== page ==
Distinguishing between Short-i and Long-E is difficult for many students (the difference is explained in “This or These?”), but it’s a good idea to be extra careful with this vowel distinction — there are several frequently used words of English with the Short-i sound that could be confused with similar sounding words with Long-E. The words below are from… Read More Short-i in Frequent Words
The pronunciation pattern of phrasal verbs is less complicated than the grammar. Phrasal verbs have a stable, predictable stress pattern, which is: the 2nd word gets the stress. That means that the 2nd part is said more strongly (or, it sounds louder, longer and higher). Some examples: call OFF pass aWAY run INto make UP… Read More Phrasal Verbs — The Good News (The Pronunciation)
The topic of phrasal verbs includes a little grammar and a little pronunciation. Since the grammar part is more complicated than the pronunciation part, this introduction to phrasal verbs covers the “bad news”. First, what is a phrasal verb? In order to speak in English, it is important to know about phrasal verbs. They are… Read More Phrasal Verbs — The Bad News (The Grammar)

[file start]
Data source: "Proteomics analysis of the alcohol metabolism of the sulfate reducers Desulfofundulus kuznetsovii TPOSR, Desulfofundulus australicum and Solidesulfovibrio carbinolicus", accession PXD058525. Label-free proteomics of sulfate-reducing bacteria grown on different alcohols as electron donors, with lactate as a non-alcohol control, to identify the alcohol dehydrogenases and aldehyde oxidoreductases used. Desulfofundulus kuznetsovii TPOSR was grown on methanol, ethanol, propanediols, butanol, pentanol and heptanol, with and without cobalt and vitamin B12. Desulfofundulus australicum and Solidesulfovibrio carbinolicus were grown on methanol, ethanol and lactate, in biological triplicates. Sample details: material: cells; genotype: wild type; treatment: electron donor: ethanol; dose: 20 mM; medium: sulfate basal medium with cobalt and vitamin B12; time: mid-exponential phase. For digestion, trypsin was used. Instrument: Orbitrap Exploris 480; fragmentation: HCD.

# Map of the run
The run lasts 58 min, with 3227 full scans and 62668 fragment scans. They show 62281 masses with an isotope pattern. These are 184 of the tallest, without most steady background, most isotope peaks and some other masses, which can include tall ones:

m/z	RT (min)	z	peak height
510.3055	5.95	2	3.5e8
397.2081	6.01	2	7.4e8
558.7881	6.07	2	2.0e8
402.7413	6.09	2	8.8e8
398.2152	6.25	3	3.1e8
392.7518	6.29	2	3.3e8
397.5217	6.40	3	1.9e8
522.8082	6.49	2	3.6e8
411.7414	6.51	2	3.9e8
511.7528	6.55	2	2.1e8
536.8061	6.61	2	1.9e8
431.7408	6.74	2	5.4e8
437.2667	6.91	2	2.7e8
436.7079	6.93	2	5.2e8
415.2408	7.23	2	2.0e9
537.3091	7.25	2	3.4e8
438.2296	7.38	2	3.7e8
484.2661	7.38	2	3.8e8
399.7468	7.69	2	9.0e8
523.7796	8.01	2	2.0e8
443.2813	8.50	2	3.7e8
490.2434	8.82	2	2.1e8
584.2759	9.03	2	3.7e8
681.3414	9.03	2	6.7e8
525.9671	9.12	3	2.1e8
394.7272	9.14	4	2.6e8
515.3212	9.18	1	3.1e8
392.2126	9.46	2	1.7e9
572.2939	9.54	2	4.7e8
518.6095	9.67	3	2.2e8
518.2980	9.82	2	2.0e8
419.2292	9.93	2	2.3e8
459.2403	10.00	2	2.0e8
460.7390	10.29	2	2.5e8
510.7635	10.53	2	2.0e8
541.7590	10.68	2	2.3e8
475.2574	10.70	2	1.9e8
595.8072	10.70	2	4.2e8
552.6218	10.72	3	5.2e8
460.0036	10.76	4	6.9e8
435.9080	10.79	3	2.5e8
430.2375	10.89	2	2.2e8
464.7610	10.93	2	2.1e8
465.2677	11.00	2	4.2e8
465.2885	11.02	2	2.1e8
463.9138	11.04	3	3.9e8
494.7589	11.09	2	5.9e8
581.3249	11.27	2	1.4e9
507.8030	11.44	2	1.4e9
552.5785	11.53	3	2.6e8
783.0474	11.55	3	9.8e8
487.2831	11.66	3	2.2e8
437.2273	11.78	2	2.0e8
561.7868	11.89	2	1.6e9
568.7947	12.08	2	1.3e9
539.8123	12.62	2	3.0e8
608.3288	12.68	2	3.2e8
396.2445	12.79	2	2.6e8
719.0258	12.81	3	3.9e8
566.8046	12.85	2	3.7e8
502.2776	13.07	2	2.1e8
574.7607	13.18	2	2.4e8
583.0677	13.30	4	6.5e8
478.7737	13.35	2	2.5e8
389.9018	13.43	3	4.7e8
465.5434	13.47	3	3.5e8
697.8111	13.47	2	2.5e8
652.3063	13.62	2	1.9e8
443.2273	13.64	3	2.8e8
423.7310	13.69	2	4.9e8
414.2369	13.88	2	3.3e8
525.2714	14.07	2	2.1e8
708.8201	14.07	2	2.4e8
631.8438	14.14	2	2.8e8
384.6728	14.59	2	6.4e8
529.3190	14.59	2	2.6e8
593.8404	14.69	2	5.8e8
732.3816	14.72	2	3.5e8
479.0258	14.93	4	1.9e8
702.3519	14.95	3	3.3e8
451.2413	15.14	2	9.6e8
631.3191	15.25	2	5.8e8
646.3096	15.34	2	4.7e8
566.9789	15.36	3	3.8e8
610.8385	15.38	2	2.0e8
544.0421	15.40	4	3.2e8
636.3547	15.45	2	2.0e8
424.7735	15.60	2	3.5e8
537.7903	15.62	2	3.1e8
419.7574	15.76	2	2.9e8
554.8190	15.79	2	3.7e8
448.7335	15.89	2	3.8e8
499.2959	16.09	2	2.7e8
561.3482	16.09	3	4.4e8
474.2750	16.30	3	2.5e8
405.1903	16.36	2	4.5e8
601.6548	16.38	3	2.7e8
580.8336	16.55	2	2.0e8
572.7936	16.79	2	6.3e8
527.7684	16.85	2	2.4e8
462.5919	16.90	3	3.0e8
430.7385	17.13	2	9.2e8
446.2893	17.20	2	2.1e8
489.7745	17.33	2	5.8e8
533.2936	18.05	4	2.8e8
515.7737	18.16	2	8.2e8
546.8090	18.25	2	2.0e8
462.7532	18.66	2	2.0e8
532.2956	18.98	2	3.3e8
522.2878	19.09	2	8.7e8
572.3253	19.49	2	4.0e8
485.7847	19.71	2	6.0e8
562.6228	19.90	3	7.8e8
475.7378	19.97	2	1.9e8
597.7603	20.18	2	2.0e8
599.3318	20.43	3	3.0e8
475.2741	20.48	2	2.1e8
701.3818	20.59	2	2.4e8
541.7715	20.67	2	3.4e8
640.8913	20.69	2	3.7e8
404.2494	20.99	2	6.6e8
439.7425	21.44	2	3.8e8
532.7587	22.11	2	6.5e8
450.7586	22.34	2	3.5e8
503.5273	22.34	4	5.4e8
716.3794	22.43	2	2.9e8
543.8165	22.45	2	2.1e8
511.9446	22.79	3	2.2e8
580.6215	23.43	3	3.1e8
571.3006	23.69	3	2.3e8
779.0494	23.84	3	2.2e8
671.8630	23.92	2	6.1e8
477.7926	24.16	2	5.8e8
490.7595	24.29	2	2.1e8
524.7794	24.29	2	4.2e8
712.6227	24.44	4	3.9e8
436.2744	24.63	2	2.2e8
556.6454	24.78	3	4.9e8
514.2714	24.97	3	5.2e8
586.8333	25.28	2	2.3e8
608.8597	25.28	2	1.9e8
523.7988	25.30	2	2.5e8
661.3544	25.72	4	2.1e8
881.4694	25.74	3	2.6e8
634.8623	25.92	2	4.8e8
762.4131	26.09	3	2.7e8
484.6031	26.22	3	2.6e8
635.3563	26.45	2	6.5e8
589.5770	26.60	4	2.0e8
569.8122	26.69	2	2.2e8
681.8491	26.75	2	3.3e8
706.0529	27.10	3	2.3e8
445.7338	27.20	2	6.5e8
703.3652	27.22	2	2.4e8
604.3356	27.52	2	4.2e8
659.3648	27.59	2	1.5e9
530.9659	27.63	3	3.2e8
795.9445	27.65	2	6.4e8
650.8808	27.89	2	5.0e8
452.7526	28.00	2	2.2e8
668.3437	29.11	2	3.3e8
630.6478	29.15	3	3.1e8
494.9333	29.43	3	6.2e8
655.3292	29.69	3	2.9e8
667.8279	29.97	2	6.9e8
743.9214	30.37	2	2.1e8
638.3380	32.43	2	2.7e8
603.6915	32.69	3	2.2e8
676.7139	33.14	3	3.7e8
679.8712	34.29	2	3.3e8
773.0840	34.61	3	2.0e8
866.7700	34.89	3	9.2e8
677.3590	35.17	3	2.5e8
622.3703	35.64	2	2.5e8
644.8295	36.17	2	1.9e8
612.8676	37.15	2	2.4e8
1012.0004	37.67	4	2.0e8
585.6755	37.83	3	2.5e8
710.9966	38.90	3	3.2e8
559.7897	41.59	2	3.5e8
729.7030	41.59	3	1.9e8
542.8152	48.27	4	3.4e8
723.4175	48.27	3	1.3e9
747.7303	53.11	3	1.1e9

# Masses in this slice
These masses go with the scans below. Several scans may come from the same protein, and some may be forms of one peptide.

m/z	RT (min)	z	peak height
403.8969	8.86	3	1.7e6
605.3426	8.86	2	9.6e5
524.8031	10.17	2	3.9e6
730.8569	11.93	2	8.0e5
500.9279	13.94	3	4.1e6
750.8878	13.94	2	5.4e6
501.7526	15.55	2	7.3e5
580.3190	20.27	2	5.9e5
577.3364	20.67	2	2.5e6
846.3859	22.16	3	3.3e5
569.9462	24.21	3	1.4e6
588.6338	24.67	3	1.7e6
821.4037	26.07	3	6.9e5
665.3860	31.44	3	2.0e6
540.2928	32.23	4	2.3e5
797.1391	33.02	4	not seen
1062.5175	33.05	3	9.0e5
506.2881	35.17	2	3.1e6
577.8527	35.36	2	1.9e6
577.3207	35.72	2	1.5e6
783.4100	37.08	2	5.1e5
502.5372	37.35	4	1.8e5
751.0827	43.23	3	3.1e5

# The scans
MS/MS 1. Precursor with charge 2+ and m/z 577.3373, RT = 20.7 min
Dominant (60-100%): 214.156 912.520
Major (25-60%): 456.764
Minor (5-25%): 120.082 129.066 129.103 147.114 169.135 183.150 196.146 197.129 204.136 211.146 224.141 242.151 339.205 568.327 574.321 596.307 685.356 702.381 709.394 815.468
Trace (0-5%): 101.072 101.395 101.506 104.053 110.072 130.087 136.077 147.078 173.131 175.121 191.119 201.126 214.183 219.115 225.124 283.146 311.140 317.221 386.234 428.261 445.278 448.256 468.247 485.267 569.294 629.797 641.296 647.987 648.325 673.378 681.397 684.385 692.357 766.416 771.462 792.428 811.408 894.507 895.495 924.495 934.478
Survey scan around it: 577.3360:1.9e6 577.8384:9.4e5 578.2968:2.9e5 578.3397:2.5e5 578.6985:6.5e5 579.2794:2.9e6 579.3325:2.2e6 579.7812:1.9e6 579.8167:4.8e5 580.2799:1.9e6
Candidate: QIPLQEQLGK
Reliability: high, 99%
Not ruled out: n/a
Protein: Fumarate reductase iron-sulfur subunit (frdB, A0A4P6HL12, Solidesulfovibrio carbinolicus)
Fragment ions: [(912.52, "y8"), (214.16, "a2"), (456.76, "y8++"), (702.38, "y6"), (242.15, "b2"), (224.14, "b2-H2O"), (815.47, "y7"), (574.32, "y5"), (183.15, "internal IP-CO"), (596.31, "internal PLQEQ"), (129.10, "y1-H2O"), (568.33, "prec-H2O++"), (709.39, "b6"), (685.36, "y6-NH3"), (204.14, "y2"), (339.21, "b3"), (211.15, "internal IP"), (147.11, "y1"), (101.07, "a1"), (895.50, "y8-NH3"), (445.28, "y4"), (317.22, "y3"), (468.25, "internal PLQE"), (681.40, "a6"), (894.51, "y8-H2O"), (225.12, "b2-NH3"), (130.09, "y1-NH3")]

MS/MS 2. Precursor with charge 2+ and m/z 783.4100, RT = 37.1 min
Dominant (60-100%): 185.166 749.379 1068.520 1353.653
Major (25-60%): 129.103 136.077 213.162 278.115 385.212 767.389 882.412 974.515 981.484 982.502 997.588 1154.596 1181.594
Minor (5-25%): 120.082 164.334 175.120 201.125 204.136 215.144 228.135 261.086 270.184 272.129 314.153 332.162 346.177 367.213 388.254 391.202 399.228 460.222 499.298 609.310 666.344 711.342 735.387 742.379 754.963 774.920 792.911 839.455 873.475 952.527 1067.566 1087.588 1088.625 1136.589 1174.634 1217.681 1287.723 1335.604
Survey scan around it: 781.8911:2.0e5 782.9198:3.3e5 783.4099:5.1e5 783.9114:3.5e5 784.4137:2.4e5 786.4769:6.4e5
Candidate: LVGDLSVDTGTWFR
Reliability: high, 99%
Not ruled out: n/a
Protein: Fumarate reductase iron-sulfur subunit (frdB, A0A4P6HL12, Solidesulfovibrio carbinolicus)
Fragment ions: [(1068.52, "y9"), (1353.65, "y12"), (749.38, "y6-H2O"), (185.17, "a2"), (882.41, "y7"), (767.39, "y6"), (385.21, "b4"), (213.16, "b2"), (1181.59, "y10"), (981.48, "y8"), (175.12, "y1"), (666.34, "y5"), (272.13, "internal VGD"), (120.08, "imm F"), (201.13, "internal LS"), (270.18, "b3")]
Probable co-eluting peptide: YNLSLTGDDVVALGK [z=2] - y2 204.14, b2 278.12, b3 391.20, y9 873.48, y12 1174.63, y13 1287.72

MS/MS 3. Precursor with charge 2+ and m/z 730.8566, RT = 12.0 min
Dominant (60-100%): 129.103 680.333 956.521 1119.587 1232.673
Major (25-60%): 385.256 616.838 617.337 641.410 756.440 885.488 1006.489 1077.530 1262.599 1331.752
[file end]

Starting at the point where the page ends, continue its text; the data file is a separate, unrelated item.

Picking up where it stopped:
That sentence uses the words “where”, “were”, and “we’re” which sometimes get confused by learners of English. Those words are all pronounced differently, and it is important to say them correctly because they are frequently used words. Some students are not sure how to pronounce them, and perhaps some of the confusion comes from the… Read More We’re where we were.
The most frequently used words of English have the highest percentage of irregular spelling patterns, so if you learned to say them by looking at the letters, you may be saying some of them wrong! Get a pdf of the 150 most frequent words, then listen to check yourself. Words 1-50 Words 51-100 Words 101-150